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Having a say

Residents in the municipality of Neebing voiced their concerns over the proposed amendment to expand the definition of a dog kennel. More than 60 people crowded into to the Neebing council chamber Wednesday for the special meeting.
Shanlee Linton speaks at the Neebing municipality meeting on April 18, 2012. (Jeff Labine,

Residents in the municipality of Neebing voiced their concerns over the proposed amendment to expand the definition of a dog kennel.

More than 60 people crowded into to the Neebing council chamber Wednesday for the special meeting. The entire former classroom only had standing room only with people concerned about the proposed amendment.

The amendment would expand the definition of what a kennel would be. The proposed zoning bylaw would define a dog kennel as an establishment used for breeding, raising, boarding or working of more than two dogs over the age of six.

The majority of residents who attended the meeting were against the amendment.

Shanlee Linton was one of the first to speak at the meeting. Linton spoke publically about another bylaw passed by Neebing council that had stricter rules for noisy dogs.

She said these bylaws threatened her heritage and her ability to enjoy her dogs.

Linton accused her neighbours of lying about how they manage their dogs. She said they live in that community and they know exactly when they make a noise. She said they have had no complaints about the noise.

With the proposed amendment, they wouldn’t be able to have any more dogs but then there’s the problem with rezoning, she said.

“In the bylaw zoning in order to have a kennel you have to be rezoned as agricultural,” Linton said. “We live on the waterfront so therefore we would not be able to get a kennel license. The application fee is thousand dollars and yes, it is a lot of money but there’s no way our neighbours would give us permission to do that. They aren’t going to zone where we live agriculturally so we would have to get rid of the dogs.”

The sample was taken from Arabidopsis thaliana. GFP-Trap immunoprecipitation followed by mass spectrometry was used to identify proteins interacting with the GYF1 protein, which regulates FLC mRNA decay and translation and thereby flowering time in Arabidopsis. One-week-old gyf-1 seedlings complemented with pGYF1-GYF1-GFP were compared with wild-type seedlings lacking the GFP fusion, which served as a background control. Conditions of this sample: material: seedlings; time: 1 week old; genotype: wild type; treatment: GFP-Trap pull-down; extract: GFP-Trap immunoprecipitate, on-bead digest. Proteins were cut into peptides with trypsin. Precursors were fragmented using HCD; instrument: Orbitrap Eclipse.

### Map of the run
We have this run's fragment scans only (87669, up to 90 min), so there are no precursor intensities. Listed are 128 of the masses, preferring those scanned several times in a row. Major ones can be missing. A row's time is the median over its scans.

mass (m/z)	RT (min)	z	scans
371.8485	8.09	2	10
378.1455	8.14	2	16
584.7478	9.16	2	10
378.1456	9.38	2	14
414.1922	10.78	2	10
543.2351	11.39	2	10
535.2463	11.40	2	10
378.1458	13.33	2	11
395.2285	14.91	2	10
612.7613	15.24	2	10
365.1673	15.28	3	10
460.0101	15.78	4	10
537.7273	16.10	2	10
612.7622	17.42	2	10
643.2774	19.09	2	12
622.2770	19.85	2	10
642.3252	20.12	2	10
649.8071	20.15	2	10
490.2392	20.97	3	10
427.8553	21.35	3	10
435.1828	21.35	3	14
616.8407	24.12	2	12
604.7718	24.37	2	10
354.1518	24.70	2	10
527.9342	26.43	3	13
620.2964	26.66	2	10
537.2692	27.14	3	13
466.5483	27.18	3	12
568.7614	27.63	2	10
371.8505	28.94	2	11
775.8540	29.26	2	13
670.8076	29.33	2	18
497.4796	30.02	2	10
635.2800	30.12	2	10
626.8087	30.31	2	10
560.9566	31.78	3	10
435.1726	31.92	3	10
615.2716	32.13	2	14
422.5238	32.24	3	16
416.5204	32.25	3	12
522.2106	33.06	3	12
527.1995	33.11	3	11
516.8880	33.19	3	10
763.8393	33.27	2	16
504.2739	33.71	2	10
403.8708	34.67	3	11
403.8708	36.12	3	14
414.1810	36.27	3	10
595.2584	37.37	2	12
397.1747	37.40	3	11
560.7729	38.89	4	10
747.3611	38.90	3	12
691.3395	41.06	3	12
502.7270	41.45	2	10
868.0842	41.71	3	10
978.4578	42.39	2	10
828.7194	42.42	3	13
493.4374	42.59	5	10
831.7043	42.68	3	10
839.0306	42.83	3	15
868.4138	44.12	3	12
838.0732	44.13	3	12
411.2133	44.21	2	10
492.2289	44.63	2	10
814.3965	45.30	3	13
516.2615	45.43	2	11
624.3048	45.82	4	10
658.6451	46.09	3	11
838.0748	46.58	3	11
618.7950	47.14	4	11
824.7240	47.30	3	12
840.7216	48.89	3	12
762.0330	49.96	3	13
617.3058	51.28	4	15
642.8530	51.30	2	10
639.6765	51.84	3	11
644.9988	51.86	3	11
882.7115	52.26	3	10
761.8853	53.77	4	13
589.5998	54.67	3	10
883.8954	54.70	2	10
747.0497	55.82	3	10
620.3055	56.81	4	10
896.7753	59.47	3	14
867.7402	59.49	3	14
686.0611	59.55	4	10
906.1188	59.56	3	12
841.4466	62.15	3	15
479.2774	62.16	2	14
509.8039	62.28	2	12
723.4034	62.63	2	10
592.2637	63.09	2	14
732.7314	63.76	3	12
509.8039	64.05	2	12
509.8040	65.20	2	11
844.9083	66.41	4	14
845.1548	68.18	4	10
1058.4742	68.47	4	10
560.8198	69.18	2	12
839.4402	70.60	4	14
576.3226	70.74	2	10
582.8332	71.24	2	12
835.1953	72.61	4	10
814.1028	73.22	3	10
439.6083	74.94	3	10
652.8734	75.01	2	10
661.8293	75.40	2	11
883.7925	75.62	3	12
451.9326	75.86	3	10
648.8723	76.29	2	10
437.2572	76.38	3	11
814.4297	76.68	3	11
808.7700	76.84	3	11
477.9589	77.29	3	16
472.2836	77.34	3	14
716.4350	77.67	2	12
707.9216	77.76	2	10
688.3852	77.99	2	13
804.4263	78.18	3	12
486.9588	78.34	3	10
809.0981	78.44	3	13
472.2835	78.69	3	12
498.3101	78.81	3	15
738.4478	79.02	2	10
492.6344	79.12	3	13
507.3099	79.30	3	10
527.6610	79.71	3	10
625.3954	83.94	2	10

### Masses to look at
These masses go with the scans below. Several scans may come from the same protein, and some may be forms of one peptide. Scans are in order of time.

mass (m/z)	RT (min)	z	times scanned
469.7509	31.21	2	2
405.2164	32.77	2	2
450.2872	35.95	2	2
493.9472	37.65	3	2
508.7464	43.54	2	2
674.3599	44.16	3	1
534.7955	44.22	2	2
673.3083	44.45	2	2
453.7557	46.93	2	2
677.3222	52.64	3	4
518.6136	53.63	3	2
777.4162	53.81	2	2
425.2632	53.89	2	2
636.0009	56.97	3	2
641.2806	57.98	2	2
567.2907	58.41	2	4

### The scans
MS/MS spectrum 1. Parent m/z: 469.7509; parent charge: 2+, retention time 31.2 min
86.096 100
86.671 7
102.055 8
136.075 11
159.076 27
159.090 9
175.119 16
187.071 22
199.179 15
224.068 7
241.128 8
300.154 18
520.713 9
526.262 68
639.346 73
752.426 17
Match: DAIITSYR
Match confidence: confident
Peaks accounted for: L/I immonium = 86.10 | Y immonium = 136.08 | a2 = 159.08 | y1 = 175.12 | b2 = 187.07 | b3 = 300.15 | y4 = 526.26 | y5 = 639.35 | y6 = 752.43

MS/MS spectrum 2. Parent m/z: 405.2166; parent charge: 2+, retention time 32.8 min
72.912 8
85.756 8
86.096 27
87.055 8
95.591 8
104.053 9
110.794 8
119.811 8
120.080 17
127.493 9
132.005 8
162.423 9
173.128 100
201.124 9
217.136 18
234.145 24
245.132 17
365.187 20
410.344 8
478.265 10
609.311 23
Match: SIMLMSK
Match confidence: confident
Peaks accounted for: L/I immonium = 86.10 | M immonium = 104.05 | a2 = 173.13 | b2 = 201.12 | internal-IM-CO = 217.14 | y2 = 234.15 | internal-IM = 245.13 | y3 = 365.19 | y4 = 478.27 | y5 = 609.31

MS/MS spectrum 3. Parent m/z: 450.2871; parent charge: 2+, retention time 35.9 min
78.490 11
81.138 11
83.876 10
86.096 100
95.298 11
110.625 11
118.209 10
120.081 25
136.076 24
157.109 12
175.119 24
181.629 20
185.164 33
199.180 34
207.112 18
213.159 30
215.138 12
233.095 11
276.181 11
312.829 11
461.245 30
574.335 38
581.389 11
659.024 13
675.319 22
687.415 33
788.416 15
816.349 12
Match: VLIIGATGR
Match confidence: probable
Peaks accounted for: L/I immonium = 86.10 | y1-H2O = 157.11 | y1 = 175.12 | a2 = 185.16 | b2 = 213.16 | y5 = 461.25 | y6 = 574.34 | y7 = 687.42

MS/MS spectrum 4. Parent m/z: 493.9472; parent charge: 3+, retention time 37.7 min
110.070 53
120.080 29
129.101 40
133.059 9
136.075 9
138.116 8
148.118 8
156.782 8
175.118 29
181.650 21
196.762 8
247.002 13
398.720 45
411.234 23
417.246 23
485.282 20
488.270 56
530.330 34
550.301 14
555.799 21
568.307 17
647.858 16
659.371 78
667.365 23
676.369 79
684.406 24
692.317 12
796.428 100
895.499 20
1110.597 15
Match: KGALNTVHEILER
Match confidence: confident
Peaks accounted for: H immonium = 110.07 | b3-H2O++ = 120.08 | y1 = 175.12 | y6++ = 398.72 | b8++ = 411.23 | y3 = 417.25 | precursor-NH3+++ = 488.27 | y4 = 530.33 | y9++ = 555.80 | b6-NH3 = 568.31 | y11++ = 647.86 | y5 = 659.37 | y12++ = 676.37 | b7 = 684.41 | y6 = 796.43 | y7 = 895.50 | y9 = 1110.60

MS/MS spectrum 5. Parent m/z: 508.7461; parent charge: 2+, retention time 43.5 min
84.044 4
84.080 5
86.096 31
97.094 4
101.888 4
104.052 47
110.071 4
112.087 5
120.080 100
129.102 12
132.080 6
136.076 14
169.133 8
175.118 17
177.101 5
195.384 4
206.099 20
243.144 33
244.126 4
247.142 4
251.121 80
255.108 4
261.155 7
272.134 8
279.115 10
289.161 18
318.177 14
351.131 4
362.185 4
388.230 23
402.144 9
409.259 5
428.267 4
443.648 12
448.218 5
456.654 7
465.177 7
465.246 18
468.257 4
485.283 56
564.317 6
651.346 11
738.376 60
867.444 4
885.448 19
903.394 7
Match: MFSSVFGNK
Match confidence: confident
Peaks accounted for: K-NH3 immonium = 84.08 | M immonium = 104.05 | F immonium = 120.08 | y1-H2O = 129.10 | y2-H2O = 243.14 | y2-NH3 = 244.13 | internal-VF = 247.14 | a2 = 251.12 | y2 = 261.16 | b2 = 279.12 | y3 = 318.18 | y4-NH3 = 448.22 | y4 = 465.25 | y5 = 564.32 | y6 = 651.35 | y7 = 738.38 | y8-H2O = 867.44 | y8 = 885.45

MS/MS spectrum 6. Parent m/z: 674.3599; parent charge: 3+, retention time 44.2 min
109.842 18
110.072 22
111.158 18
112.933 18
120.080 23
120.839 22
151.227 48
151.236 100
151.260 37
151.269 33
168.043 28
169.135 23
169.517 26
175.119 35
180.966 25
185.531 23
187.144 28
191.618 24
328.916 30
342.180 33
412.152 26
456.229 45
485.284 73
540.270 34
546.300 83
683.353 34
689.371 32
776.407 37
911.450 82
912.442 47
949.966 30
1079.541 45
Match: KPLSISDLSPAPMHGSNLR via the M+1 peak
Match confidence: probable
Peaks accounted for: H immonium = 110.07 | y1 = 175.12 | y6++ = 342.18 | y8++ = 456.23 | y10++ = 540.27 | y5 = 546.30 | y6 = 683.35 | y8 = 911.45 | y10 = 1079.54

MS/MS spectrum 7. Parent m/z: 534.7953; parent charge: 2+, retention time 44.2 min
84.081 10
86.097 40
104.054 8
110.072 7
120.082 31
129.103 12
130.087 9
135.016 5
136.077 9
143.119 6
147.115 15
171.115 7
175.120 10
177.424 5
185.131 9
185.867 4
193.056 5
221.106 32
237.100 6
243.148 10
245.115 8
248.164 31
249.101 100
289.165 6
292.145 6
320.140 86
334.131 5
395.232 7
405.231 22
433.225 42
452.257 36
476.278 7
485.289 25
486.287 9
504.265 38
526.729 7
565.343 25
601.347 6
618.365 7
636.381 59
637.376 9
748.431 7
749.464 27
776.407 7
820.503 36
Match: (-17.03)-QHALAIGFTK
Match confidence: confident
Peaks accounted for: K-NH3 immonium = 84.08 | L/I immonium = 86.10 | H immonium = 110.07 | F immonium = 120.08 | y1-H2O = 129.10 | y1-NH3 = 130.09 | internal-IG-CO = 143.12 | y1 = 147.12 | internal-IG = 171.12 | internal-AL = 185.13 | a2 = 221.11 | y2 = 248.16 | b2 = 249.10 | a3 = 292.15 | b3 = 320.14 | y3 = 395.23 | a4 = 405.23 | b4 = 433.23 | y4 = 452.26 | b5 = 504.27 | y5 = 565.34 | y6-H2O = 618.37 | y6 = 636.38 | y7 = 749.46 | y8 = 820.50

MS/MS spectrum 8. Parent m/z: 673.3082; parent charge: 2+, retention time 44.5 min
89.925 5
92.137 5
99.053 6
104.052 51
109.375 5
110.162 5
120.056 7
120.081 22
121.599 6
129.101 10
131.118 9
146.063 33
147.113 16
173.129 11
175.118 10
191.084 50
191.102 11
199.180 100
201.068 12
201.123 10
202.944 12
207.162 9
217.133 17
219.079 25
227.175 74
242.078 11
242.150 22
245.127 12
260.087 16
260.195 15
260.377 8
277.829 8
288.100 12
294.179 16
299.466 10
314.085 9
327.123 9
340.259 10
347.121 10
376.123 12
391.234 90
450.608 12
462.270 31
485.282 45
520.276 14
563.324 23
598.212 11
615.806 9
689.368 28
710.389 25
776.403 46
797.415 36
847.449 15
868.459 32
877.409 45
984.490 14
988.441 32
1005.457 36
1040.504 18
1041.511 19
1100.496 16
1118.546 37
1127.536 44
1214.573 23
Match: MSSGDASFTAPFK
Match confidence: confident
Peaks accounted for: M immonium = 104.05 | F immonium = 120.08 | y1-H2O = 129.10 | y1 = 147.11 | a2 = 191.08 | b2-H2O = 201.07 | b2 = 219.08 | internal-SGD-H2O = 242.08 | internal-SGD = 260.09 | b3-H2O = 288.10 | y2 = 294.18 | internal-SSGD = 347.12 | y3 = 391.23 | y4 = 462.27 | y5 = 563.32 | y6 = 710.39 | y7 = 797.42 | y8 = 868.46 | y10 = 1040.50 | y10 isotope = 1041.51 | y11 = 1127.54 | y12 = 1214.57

In total, Linton owns six sled dogs as well as a golden retriever and a pug. She said they move out to the community to spent time with their dogs and play with them.

The majority of residents appeared to agree with Linton’s opinions at the meeting. Most of the letters submitted to council were in opposition of the amendment.

Linton added that she was proud to have her community come to the meeting and show their support.

But not everyone at the meeting was against the amendment.

Don Skochinski, who purchased a camp in the community about a year ago, said he was in support of the bylaw but specifically the limitation of the number of dogs a person can have. He said he lives near neighbours who have a number of dogs and they can be noisy.

“I know a number of residents in Neebing are concerned that council is targeting pets; no they are not,” Skochinski said. “They are looking at a situation where we have eight dogs on a tiny less than one acre piece of land and people can’t sleep, can’t enjoy their property and it isn’t the proper location for that.”

Skochinski said the amendment would apply to nuisance dogs.

There have been problems with dogs in the past with people not that sensitive to how their dogs are impacting their neighbours, he said.

Councillors quickly assured the crowd that the amendment wouldn’t hurt pet owners but would only affect those who manage dogs for commercial reasons.

Coun. Roger Shott said in a perfect world there wouldn’t be any restrictions but as a council they have to make sure people’s rights were protected. He said they will have to go back and look over the definition some more before they reach a decision.

Neebing Mayor Ziggy Polkowski said they didn’t want to put pet owners through any more hoops.

“It was never ever councils’ intention to hurt pet owners,” Polkowski said. “We have to find somehow the definition of how many dogs can be pets and how many dogs will really hurt your neighbours. There’s a lot of work we still have to do.”

Council will have another meeting on the issue on May 2.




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